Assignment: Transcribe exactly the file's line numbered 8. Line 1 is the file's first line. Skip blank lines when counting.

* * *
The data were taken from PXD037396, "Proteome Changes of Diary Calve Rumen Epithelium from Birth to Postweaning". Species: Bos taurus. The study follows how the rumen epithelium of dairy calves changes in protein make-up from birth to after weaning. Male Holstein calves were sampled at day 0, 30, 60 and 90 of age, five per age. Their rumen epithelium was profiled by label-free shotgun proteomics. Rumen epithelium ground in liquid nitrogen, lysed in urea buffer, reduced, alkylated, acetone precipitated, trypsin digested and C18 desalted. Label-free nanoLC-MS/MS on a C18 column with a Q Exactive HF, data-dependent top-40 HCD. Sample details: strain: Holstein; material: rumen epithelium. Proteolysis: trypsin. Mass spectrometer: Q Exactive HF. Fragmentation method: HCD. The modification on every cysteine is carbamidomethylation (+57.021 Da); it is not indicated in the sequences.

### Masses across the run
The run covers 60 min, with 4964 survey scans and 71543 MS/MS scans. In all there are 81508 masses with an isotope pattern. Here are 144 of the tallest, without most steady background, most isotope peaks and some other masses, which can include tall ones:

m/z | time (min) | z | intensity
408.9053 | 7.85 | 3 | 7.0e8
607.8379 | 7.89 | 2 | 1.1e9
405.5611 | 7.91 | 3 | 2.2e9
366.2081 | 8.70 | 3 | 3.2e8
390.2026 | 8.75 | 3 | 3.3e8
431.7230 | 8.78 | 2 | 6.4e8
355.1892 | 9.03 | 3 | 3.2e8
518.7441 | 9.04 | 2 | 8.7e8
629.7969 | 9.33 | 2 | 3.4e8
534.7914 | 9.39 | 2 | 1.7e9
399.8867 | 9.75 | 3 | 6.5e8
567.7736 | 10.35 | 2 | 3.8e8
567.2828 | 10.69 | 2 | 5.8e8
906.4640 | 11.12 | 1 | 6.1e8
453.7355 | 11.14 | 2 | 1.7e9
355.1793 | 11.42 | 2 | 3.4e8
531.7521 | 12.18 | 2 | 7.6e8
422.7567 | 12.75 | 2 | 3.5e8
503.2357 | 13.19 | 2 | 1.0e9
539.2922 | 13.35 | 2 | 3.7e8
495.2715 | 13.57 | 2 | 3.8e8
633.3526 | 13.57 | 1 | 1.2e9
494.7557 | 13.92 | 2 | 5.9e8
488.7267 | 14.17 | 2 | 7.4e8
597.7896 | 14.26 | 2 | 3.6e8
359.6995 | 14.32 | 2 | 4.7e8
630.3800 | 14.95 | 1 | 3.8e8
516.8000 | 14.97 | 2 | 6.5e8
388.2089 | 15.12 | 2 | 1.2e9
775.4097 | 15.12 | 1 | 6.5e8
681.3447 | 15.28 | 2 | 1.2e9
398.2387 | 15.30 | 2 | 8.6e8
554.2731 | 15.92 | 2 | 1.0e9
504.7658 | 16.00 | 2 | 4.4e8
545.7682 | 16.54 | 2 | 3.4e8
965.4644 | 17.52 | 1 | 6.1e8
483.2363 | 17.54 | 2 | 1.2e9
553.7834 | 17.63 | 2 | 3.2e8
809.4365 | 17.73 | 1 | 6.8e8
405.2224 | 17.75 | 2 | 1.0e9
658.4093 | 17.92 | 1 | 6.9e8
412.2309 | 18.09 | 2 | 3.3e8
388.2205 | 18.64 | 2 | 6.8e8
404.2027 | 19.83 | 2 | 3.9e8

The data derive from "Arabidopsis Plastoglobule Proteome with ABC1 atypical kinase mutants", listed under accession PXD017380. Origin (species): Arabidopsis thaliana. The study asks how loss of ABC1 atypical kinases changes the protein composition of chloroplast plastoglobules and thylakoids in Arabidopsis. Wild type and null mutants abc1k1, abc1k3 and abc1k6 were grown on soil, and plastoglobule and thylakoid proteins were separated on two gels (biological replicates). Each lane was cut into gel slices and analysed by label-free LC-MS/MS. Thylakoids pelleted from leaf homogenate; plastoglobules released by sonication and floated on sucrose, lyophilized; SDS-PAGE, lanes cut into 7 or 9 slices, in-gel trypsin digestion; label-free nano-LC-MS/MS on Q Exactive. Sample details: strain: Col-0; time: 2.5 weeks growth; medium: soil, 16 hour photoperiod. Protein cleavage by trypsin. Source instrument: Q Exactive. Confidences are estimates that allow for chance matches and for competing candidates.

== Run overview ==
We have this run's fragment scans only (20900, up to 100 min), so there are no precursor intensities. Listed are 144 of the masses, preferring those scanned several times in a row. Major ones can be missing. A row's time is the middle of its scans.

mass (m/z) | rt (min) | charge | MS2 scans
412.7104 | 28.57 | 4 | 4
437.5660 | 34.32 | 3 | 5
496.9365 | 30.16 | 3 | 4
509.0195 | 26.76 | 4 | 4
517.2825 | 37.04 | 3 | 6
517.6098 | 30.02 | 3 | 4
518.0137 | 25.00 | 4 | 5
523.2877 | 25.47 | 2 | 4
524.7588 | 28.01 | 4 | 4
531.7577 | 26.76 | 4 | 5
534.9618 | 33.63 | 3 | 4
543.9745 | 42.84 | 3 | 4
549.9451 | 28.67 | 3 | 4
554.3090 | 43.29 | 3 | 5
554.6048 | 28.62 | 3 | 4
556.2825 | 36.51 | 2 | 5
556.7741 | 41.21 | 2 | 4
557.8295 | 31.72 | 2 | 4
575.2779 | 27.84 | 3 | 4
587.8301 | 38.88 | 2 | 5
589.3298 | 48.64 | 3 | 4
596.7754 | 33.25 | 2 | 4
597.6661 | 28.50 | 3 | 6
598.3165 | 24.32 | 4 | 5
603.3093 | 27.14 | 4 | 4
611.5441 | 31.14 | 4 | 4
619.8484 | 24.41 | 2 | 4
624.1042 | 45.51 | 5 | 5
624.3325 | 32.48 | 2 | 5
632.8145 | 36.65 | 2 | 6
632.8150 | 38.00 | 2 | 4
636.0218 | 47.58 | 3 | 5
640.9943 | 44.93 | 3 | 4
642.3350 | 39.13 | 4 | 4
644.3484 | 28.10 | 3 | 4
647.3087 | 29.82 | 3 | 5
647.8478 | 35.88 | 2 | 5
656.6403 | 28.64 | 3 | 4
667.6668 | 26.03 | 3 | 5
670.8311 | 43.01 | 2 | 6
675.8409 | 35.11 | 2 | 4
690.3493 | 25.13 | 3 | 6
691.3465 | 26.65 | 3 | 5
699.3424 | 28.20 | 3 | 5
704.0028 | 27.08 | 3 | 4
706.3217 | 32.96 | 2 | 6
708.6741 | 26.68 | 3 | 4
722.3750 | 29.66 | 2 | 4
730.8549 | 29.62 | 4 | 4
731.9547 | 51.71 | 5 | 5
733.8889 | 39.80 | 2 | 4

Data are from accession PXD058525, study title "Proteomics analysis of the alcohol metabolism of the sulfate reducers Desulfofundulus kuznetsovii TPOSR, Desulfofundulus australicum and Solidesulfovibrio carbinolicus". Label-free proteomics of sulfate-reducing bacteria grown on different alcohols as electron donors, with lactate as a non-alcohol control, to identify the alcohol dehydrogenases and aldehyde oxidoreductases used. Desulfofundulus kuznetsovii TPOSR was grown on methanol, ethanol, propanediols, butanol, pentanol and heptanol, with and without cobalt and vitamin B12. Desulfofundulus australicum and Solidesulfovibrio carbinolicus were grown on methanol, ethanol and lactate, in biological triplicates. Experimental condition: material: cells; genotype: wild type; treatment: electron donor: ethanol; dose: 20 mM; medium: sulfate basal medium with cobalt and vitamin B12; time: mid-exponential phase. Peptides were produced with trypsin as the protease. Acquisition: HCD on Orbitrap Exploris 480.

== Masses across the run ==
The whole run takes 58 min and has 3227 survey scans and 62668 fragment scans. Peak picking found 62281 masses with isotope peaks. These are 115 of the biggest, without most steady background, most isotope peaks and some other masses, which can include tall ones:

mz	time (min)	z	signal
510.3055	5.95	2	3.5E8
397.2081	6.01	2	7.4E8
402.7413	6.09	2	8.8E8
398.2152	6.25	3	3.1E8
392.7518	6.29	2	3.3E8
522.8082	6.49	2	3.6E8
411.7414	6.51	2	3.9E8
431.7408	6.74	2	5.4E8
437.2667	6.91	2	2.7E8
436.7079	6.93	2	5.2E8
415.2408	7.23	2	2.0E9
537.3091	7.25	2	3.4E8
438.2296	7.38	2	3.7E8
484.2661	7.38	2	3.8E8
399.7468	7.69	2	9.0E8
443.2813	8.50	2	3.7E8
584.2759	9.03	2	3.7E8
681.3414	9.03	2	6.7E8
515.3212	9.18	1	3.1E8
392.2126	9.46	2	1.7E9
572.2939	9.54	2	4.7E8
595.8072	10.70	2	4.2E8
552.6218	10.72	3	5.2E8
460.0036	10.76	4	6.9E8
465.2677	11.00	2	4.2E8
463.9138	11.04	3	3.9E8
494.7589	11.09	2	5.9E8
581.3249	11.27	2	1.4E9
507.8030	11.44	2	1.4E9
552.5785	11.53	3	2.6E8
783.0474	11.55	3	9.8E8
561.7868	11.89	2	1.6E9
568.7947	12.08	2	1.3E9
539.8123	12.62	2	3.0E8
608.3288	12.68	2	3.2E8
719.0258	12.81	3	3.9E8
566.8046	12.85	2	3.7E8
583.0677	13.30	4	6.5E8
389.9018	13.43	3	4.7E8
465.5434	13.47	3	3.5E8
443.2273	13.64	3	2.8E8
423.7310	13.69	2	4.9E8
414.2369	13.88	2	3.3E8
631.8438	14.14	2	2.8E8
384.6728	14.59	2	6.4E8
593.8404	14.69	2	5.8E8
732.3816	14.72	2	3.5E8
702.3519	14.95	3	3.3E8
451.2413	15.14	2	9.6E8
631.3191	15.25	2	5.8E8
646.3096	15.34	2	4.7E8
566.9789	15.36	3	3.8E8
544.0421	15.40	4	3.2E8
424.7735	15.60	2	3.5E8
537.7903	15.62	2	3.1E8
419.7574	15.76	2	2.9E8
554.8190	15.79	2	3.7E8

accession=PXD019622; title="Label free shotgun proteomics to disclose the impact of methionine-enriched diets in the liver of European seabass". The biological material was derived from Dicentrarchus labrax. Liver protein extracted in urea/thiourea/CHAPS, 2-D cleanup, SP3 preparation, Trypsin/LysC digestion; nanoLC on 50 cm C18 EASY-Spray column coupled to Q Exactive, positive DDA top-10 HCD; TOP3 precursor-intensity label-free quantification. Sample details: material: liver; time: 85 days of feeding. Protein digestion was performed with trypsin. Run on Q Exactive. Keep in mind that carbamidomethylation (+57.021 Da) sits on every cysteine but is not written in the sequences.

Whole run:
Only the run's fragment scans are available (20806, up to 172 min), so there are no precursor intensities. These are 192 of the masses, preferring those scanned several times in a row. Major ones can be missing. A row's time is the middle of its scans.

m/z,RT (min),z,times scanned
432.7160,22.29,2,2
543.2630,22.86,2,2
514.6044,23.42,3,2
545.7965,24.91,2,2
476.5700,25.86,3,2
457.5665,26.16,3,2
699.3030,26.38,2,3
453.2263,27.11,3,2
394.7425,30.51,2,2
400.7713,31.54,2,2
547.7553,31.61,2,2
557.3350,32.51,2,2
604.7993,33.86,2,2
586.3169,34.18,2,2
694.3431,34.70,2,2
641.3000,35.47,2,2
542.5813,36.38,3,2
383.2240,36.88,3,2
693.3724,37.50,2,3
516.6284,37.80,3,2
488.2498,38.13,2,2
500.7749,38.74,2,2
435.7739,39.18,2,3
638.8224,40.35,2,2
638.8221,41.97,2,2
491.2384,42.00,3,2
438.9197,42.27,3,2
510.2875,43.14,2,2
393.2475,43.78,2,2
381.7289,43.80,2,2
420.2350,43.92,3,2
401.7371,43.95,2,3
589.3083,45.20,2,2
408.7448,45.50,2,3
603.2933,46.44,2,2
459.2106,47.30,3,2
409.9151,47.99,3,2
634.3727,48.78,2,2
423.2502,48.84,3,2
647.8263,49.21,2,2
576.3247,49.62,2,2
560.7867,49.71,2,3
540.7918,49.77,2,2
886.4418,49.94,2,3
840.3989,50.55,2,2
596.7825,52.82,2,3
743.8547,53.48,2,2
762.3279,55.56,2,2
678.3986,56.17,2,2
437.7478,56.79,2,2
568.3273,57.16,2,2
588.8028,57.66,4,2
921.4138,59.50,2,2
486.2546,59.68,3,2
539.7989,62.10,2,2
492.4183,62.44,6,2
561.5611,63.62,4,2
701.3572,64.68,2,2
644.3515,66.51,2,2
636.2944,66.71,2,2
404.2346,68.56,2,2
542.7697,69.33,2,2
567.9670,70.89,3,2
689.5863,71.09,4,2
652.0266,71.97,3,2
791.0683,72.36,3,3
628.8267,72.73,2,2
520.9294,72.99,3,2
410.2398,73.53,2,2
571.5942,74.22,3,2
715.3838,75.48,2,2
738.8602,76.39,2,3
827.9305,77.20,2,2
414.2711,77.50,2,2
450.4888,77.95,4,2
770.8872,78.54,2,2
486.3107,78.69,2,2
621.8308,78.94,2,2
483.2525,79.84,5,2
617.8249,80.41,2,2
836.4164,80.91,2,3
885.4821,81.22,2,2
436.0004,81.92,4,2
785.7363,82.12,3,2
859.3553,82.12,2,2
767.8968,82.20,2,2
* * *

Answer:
366.2081 | 8.70 | 3 | 3.2e8